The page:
La première #clôture

    À la suite de l’#occupation_israélienne de 1967, le gouvernement a établi des installations entre les principaux centres de population palestinienne à Gaza même, dont la plus grande était #Gush_Katif, près de Rafah, à la frontière égyptienne ; au total, les #colonies israéliennes couvraient 20 % du territoire de Gaza. Au début des années 1980, la région de Gaza et ses environs a également accueilli de nombreux Israéliens évacués du Sinaï après l’accord de paix avec l’Égypte.

    La première clôture autour du territoire a été construite entre 1994 et 1996, période considérée comme l’apogée du « #processus_de_paix ». Gaza était désormais isolée du reste du monde. Lorsque, en réponse à la résistance palestinienne, les colonies israéliennes de Gaza ont été démantelées en 2005, certaines des personnes évacuées ont choisi de s’installer près des frontières de Gaza. Un deuxième système de clôture, plus évolué, a été achevé peu après. En 2007, un an après la prise de pouvoir du Hamas à Gaza, Israël a entamé un #siège à grande échelle, contrôlant et limitant les flux entrants de produits vitaux - #nourriture, #médicaments, #électricité et #essence.

    L’#armée_israélienne a fixé les privations à un niveau tel que la vie à Gaza s’en trouve presque complètement paralysée. Associé à une série de campagnes de #bombardements qui, selon les Nations unies, ont causé la mort de 3 500 Palestiniens entre 2008 et septembre 2023, le siège a provoqué une #catastrophe_humanitaire d’une ampleur sans précédent : les institutions civiles, les hôpitaux, les systèmes d’approvisionnement en eau et d’hygiène sont à peine capables de fonctionner et l’électricité n’est disponible que pendant la moitié de la journée environ. Près de la moitié de la population de Gaza est au #chômage et plus de 80 % dépend de l’#aide pour satisfaire ses besoins essentiels.

    L’enveloppe de Gaza

    Le gouvernement israélien offre de généreux #avantages_fiscaux (une réduction de 20 % de l’impôt sur le revenu par exemple) aux habitants des installations autour de Gaza, dont beaucoup longent une route parallèle à la ligne de démarcation, à quelques kilomètres de celle-ci. L’enveloppe de Gaza comprend 58 installations situées à moins de 10 km de la frontière et comptant 70 000 habitants. Au cours des dix-sept années depuis la prise de pouvoir par le Hamas, malgré les tirs sporadiques de roquettes et de mortiers palestiniens et les bombardements israéliens sur le territoire situé à quelques kilomètres de là, les installations n’ont cessé d’augmenter. La hausse des prix de l’immobilier dans la région de Tel-Aviv et les collines ouvertes de la région (que les agents immobiliers appellent la « Toscane du nord du Néguev ») a entraîné un afflux de la classe moyenne.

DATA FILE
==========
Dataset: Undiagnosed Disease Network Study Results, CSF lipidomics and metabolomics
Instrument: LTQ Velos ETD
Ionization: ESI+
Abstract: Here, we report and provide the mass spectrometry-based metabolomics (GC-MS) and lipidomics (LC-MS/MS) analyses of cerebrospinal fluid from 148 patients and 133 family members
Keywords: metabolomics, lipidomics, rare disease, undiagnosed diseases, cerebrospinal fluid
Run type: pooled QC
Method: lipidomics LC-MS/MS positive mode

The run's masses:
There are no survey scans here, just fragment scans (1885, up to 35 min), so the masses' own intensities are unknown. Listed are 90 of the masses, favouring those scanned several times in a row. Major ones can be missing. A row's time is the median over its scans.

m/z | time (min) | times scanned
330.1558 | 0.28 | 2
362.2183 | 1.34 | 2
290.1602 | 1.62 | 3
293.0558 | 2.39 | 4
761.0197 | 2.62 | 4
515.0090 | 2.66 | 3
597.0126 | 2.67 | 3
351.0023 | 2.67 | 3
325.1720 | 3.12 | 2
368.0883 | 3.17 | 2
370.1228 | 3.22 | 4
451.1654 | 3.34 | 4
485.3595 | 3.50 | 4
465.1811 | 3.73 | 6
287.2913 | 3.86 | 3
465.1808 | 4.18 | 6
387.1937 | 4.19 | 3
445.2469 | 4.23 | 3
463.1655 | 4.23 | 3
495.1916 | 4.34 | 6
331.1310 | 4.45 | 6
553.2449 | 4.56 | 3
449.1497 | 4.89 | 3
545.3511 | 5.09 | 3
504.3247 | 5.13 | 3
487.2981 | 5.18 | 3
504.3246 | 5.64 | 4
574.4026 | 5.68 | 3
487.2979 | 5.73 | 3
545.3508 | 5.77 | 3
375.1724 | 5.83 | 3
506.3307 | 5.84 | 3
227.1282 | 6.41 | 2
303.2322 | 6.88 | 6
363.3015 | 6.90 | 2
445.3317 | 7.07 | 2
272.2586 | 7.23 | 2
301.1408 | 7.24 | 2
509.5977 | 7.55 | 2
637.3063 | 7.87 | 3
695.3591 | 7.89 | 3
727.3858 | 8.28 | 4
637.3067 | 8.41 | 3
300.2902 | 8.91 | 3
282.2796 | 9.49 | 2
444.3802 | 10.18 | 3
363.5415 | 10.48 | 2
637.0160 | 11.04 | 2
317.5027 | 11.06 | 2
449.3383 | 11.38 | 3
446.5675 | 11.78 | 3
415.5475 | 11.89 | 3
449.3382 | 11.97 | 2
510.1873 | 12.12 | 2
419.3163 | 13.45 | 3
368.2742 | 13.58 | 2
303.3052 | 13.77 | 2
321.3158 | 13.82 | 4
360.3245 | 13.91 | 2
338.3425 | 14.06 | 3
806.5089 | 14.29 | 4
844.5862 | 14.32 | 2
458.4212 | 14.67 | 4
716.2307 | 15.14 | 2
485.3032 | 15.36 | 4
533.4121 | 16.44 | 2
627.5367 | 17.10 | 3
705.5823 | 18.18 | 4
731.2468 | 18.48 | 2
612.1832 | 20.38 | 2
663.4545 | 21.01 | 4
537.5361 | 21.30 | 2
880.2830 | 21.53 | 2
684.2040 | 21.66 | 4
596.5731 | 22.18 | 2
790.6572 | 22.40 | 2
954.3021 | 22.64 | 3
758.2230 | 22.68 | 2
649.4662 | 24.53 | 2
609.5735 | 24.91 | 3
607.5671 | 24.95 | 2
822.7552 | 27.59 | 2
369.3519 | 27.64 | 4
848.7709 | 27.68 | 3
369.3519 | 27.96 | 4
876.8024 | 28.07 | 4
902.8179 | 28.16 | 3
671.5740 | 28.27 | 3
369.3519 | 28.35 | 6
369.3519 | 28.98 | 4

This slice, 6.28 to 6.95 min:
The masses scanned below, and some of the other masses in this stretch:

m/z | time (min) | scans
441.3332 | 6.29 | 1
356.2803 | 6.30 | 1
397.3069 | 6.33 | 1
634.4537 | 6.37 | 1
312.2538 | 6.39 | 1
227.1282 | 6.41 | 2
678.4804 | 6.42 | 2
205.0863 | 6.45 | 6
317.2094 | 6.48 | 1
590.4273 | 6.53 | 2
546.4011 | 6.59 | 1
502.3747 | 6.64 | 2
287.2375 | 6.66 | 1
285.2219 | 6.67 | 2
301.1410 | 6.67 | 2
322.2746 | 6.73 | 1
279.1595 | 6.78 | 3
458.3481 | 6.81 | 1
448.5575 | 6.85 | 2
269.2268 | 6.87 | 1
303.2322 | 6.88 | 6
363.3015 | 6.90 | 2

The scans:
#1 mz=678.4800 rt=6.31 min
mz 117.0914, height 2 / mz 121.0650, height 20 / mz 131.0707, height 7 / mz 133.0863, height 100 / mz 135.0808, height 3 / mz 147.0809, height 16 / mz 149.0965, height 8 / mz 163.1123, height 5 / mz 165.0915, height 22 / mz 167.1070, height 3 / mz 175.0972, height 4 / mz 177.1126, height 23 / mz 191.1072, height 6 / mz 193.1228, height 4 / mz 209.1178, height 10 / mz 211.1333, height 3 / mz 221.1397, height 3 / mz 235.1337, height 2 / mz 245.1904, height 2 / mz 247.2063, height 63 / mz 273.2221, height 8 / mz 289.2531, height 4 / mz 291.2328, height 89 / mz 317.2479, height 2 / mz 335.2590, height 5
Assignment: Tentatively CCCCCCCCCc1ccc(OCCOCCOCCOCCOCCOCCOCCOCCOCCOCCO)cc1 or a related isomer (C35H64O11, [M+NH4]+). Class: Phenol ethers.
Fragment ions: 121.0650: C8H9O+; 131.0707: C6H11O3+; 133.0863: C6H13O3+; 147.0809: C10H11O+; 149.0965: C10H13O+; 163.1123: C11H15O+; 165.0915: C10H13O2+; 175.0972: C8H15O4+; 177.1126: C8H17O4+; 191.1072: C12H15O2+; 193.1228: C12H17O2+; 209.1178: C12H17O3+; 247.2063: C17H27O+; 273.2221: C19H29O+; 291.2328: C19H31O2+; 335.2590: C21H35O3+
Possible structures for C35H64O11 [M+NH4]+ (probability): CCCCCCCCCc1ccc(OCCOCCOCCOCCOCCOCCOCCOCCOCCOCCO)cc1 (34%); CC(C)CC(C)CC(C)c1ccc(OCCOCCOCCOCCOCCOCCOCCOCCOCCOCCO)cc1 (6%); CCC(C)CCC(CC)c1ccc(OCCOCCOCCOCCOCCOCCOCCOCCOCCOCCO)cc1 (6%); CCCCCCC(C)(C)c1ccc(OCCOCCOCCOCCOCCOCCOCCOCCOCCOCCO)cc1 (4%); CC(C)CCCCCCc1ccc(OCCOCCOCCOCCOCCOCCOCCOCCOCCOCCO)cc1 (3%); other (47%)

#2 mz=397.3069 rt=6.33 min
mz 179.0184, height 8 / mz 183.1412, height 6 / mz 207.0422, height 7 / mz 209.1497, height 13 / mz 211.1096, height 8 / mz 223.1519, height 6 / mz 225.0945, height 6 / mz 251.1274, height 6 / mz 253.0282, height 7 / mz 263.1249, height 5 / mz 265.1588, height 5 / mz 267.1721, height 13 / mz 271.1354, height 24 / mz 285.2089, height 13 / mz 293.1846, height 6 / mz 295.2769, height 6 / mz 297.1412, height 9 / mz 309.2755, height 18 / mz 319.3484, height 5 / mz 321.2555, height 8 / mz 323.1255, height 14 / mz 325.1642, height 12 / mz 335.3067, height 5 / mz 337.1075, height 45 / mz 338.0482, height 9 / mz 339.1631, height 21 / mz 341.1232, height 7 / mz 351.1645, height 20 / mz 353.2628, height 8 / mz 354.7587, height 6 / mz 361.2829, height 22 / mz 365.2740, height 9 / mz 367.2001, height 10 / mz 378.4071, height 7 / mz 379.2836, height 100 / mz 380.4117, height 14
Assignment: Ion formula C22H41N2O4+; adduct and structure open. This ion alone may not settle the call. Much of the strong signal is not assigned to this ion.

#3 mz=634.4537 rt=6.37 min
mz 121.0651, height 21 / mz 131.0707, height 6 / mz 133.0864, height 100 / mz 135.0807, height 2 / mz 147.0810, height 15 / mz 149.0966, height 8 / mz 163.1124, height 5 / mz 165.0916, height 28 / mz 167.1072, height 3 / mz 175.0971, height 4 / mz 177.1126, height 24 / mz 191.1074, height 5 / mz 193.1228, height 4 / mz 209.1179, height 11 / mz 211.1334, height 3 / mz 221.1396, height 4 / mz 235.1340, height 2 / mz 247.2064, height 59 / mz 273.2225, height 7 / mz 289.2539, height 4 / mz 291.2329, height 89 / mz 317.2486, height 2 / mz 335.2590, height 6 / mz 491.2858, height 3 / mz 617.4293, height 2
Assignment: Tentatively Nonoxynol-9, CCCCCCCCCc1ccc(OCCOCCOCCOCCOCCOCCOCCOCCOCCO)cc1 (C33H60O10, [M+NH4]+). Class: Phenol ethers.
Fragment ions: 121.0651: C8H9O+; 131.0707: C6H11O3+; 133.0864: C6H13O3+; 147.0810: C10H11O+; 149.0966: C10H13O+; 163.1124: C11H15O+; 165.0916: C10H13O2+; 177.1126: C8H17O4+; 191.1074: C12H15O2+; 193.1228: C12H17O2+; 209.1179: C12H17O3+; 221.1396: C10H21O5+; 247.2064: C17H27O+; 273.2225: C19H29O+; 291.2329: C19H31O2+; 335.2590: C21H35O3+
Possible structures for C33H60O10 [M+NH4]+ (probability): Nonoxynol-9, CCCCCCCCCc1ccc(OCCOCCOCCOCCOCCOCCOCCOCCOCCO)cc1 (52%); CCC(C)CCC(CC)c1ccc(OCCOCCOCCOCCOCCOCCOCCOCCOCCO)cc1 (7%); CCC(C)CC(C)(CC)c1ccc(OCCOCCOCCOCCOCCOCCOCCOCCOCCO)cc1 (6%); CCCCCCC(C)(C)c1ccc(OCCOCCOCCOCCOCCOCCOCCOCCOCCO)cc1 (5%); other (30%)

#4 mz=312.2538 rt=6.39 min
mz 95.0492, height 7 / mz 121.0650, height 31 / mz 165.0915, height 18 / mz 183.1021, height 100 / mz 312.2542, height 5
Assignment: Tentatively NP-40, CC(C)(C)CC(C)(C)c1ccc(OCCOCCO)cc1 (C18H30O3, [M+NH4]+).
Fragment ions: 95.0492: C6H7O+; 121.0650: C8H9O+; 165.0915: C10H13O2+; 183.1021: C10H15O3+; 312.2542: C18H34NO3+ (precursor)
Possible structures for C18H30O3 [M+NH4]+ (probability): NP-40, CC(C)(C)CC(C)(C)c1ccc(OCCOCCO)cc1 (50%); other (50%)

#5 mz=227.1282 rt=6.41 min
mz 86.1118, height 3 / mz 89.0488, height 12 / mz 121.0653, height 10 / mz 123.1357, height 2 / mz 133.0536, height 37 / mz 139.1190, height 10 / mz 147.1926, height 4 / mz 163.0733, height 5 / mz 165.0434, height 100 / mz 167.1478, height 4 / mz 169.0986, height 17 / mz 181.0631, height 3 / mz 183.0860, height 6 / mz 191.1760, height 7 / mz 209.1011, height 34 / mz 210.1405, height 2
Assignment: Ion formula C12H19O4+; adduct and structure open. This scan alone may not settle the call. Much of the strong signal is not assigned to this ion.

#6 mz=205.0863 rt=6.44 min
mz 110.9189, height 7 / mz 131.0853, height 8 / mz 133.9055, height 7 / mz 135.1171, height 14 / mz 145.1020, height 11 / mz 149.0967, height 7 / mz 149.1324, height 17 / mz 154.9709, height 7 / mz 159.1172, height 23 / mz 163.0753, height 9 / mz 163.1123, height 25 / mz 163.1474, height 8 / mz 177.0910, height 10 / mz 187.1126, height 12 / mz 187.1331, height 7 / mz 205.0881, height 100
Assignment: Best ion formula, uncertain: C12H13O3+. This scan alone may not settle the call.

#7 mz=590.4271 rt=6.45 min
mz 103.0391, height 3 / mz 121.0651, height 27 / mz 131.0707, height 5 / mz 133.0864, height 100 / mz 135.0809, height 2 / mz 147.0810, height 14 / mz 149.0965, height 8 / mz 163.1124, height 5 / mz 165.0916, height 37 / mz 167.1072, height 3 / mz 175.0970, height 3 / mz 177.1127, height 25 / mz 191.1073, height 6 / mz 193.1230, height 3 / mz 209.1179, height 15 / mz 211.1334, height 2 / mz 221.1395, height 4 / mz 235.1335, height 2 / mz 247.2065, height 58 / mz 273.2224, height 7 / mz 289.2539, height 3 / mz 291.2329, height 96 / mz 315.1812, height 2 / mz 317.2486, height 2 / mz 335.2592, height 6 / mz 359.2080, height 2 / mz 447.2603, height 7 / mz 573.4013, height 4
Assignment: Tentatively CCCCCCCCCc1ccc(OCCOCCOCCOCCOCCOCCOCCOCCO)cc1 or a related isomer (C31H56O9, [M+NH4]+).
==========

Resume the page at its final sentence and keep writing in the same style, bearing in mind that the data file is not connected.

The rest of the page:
De l’autre côté de la barrière, les conditions se sont détériorées de manière inversement proportionnelle à la prospérité croissante de la région. Les installations sont un élément central du système d’#enfermement imposé à Gaza, mais leurs habitants tendent à différer des colons religieux de Cisjordanie. Démontrant l’aveuglement partiel de la gauche israélienne, certaines personnes installées dans le Néguev sont impliquées dans le #mouvement_pacifiste.

    Le 7 octobre, les combattants du Hamas ont forcé les éléments interconnectés du réseau de siège. Des tireurs d’élite ont tiré sur les caméras qui surplombent la zone interdite et ont lancé des grenades sur les #tours_de_communication. Des barrages de roquettes ont saturé l’#espace_radar. Plutôt que de creuser des tunnels sous les clôtures, les combattants sont venus par le sol. Les observateurs israéliens ne les ont pas vus ou n’ont pas pu communiquer assez rapidement ce qu’ils ont vu.

    Les combattants ont fait sauter ou ouvert quelques douzaines de brèches dans la clôture, élargies par les bulldozers palestiniens. Certains combattants du Hamas ont utilisé des parapentes pour franchir la frontière. Plus d’un millier d’entre eux ont pris d’assaut les bases militaires. L’armée israélienne, aveuglée et muette, n’a pas de vision claire du champ de bataille et les détachements mettent des heures à arriver. Des images incroyables sont apparues sur Internet : des adolescents palestiniens ont suivi les combattants à vélo ou à cheval, sur une terre dont ils avaient peut-être entendu parler par leurs grands-parents, maintenant transformée au point d’en être méconnaissable.

    Les #massacres du 7 octobre

    Les événements auraient pu s’arrêter là, mais ce ne fut pas le cas. Après les bases, ce furent les installations, les horribles massacres maison par maison, et le meurtre d’adolescents lors d’une fête. Des familles ont été brûlées ou abattues dans leurs maisons, des civils incluant des enfants et des personnes âgées ont été prises en otage. Au total, les combattants ont tué environ 1 300 civils et soldats. Plus de 200 personnes ont été capturées et emmenées à Gaza. Jusqu’alors, rien, dans la #violence ni la #répression, n’avait rendu de tels actes inévitables ou justifiés.